Update: The Curmudgeonly Counselor (seen here in a rare photo) thinks my view is overly narrow because it would mean lower courts are obliged to follow the Supreme Court only in particular cases. That isn’t my point, but the point I’m making is sufficiently subtle that I should clarify. My view is that stare decisis is not a principle of hierarchical order within the judiciary, in the way that a writ is. We might divide the category of Binding Rules into two categories—let’s call them orders and principles. Orders are like a general’s command to a private; they are hierarchically binding, and they are to be followed simply because the superior has ordered it. Not obeying an order is a punishable offense; the private is not free to decide whether to follow an order or not. Principles, by contrast, are binding because, and to the extent that, they are rationally justified, and the decision whether to follow that principle rests on the judgment of the party who is to follow it.
Stare decisis is the latter. It is a principle of rationality, a tool of interpretation, in the same way that a legal maxim or a principle of logic is. As we know, the only part of a court decision that is binding in the sense of an order is the judgment. The rest is the reasoning—which is subject to analysis, refinement, and application in a future case. And the judge in the second case exercises his independent judgment in deciding how to do this, or even whether to do this. He is not subject to punishment for not following precedent. He is obliged to follow precedent because it is a principle of reason, in the same way that he is obliged to follow other interpretive rules—not because he is ordered to do so by a superior, but because that is what the discipline of law inherently requires. Thus to speak of interpretive precedent as “binding” on lower courts is misleading, because it is binding in a different way than an order. A legal precedent is binding on a future court because, and only to the extent that, it is a correct interpretation of the law.
So while it is true that I am saying that in hierarchical terms, a lower court is only “bound” by the possibility of reversal, I am not saying that a lower court would be free to do whatever it wants. Rather, a lower court follows precedent just as it would follow any other legal principle, like the exclusio alterius rule or the ejusdem generis. If they lead to absurd results, or results incompatible with the Constitution, then the court is under no obligation to apply these interpretive tools, because the court’s first obligation is to the Constitution. To elevate precedent into a hierarchical order, rather than an interpretive principle, is to override the federal judge’s oath to support the Constitution.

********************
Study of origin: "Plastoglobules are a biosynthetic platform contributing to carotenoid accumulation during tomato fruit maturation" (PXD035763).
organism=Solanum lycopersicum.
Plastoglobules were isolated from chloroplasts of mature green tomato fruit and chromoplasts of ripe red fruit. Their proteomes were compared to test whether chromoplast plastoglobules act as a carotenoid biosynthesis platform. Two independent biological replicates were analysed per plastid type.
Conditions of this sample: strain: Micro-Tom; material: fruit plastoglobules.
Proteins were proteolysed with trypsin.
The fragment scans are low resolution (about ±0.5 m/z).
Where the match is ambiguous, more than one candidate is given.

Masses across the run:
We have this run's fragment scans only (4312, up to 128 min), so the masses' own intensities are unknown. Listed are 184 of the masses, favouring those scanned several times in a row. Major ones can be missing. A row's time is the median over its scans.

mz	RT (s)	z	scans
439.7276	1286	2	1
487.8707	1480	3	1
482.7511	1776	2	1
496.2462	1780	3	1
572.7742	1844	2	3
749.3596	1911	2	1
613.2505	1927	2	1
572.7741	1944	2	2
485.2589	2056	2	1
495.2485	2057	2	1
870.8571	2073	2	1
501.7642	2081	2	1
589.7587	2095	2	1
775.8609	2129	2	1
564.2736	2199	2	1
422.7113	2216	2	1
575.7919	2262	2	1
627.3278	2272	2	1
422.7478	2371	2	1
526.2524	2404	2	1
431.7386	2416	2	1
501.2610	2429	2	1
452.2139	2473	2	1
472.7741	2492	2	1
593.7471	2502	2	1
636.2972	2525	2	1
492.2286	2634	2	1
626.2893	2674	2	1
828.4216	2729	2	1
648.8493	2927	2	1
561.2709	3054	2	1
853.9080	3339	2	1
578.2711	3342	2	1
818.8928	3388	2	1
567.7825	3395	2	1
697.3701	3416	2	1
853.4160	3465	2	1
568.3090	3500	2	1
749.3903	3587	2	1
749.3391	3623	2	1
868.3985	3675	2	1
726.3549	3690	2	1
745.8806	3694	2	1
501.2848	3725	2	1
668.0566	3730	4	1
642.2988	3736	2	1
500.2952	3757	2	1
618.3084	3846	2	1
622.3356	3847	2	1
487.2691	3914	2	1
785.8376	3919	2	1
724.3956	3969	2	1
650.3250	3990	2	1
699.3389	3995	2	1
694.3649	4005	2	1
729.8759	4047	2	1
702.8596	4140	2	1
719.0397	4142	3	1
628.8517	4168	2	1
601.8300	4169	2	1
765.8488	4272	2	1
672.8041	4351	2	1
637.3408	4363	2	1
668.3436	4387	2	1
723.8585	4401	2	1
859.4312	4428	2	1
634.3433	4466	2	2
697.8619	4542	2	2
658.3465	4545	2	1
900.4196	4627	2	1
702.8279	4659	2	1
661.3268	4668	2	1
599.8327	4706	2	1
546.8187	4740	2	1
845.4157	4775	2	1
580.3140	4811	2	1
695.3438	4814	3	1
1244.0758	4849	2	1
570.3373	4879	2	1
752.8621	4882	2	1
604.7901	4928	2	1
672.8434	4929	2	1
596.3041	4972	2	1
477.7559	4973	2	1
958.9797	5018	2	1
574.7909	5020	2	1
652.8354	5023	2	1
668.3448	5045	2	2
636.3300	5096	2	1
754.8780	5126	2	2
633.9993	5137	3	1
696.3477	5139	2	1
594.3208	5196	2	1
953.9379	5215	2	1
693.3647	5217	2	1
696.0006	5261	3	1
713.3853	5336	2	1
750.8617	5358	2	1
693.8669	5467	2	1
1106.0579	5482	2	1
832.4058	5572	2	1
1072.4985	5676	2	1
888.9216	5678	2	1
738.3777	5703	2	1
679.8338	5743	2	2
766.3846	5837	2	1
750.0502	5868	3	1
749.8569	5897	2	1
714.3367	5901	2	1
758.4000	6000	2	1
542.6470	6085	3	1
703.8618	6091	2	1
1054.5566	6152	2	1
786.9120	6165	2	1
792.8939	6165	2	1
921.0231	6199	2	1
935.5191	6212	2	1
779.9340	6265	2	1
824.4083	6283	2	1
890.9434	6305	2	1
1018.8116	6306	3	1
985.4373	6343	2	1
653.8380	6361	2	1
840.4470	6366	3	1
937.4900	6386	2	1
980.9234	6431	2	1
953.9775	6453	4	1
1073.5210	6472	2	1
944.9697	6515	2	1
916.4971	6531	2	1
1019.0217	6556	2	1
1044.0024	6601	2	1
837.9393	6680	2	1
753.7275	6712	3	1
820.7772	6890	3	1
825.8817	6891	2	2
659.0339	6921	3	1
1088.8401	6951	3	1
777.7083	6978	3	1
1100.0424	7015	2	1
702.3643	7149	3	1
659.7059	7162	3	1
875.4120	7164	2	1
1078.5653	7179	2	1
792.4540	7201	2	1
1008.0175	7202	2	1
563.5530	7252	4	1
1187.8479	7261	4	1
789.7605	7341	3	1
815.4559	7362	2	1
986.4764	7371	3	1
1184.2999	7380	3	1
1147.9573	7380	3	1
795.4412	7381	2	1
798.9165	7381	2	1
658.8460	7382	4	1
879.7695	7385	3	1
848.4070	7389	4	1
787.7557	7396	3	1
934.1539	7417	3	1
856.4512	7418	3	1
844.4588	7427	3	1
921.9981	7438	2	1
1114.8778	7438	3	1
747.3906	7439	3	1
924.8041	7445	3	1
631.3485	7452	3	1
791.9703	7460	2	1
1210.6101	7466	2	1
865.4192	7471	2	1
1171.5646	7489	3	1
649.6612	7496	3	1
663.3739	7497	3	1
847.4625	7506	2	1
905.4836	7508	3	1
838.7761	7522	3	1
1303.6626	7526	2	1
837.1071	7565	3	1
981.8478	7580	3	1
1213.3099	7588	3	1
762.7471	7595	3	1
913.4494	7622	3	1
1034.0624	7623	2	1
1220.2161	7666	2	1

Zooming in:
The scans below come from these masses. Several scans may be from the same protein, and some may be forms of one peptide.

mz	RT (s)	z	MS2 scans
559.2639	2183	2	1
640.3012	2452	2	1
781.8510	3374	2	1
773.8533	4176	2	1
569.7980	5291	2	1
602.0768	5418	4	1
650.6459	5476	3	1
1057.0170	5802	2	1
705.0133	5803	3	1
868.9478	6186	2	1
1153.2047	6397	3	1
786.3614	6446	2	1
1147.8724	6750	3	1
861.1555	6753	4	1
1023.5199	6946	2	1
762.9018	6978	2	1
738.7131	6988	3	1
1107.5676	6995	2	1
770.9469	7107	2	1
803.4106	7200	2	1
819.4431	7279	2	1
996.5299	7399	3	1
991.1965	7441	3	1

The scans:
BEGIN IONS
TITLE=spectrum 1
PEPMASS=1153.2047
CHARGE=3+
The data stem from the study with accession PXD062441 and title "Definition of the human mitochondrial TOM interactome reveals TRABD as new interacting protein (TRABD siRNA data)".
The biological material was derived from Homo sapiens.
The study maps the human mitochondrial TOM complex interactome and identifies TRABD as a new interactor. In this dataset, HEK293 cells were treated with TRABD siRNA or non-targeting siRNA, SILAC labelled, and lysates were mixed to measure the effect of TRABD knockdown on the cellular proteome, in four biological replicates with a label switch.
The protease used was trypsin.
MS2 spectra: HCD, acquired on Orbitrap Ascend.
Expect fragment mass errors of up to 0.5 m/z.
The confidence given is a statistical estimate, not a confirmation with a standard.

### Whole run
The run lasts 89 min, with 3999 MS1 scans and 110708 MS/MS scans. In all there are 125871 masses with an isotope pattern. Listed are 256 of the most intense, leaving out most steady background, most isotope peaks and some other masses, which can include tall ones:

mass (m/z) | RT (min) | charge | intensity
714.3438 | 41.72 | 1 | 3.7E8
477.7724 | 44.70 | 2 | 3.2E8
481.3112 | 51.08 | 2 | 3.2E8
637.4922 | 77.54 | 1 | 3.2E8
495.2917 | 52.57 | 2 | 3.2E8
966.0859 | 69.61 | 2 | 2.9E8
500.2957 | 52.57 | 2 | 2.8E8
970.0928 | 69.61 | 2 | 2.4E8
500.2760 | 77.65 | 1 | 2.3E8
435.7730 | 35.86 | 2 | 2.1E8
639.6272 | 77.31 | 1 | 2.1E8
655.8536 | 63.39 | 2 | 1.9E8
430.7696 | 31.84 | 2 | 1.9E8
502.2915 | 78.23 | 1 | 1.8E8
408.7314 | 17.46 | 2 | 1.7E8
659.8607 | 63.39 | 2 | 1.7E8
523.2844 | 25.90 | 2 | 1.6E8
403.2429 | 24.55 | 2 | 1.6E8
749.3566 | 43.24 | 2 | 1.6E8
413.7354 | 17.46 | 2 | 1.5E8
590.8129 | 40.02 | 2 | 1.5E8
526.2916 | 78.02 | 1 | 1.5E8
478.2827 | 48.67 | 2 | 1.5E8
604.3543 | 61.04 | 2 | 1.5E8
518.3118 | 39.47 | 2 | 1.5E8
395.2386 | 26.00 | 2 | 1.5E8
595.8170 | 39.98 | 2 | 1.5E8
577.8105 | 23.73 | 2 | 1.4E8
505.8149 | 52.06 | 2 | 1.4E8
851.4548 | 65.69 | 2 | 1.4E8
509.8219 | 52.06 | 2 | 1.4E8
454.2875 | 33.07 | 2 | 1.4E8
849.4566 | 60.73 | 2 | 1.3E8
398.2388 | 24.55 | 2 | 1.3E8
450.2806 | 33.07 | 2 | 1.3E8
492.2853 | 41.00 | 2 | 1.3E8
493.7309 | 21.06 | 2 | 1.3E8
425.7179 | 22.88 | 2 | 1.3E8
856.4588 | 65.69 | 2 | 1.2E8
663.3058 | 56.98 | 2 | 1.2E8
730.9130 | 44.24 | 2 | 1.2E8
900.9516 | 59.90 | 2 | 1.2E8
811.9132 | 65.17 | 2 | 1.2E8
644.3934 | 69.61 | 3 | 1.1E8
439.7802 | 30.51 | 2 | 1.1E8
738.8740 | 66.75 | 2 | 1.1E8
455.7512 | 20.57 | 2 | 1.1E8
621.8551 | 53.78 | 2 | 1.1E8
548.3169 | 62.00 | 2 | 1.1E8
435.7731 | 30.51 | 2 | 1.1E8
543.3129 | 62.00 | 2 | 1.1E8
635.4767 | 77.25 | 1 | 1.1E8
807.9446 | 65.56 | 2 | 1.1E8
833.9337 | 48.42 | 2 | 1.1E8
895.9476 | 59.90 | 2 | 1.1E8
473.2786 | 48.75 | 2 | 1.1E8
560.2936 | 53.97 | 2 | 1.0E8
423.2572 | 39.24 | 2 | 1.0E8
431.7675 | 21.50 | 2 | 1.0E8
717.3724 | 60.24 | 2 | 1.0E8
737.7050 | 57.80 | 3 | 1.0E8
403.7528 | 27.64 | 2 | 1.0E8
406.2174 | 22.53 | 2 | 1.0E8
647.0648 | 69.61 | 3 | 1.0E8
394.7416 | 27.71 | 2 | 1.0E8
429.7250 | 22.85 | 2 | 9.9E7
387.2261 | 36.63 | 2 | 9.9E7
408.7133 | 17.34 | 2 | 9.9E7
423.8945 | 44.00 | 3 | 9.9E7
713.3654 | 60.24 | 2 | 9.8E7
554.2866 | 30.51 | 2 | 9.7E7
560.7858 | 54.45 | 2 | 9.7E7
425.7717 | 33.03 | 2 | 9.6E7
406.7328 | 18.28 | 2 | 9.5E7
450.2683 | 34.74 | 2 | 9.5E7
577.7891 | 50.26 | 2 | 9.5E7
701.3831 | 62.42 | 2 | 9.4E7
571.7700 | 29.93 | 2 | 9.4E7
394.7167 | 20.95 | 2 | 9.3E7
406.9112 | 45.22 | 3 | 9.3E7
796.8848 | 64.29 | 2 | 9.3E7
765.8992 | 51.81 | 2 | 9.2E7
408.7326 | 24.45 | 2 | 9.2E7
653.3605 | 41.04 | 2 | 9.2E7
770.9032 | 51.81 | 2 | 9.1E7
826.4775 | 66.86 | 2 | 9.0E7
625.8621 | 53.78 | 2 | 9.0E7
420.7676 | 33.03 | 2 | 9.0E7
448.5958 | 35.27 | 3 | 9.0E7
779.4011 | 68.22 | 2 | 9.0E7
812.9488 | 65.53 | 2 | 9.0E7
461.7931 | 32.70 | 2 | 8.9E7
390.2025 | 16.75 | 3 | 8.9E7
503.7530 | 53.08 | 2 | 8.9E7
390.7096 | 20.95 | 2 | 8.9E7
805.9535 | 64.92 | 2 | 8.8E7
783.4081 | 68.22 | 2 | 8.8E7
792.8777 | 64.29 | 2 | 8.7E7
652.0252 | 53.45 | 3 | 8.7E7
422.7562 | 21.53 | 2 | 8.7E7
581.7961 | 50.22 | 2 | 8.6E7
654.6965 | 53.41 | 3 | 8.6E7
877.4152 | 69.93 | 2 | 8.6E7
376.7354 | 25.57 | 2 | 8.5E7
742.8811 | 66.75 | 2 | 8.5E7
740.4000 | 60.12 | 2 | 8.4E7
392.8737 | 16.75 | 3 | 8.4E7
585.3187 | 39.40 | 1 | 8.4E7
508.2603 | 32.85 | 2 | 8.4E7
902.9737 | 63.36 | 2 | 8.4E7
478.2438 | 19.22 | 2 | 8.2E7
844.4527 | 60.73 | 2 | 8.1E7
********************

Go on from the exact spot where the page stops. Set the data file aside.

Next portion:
Let me add that reference to the common law tradition incorporated in the Constitution’s reference to the “judicial power” strengthens my position, not Prof. Kerr’s. The common law courts of the 18th century regarded precedent not as The Law, but only as evidence of what the law might be; they regarded precedent as I’ve said, as only a tool, not as a principle of obedience from one court to another. Thus Blackstone explains that courts are obliged to follow the law, not the precedent, and that the bindingness of precedent arises only from whether that precedent is a faithful application or interpretation of the law:
where the former determination is most evidently contrary to reason.... [E]ven in such cases the subsequent judges do not pretend to make new law, but to vindicate the old one from misrepresentation. For if it be found that the former decision is manifestly absurd and unjust, it is declared, not that such a sentence was bad law, but that it was not law; that is, that it is not the established custom of the realm, as had been erroneously determined.... [T]he law and the opinion of the judge are not always convertible terms, or one and the same thing; since it sometimes may happen that the judge may mistake the law. Upon the whole, however, we make take it as a general rule, that the decisions of the courts of justice are the evidence of what is common law....
1 W. Blackstone, Commentaries *70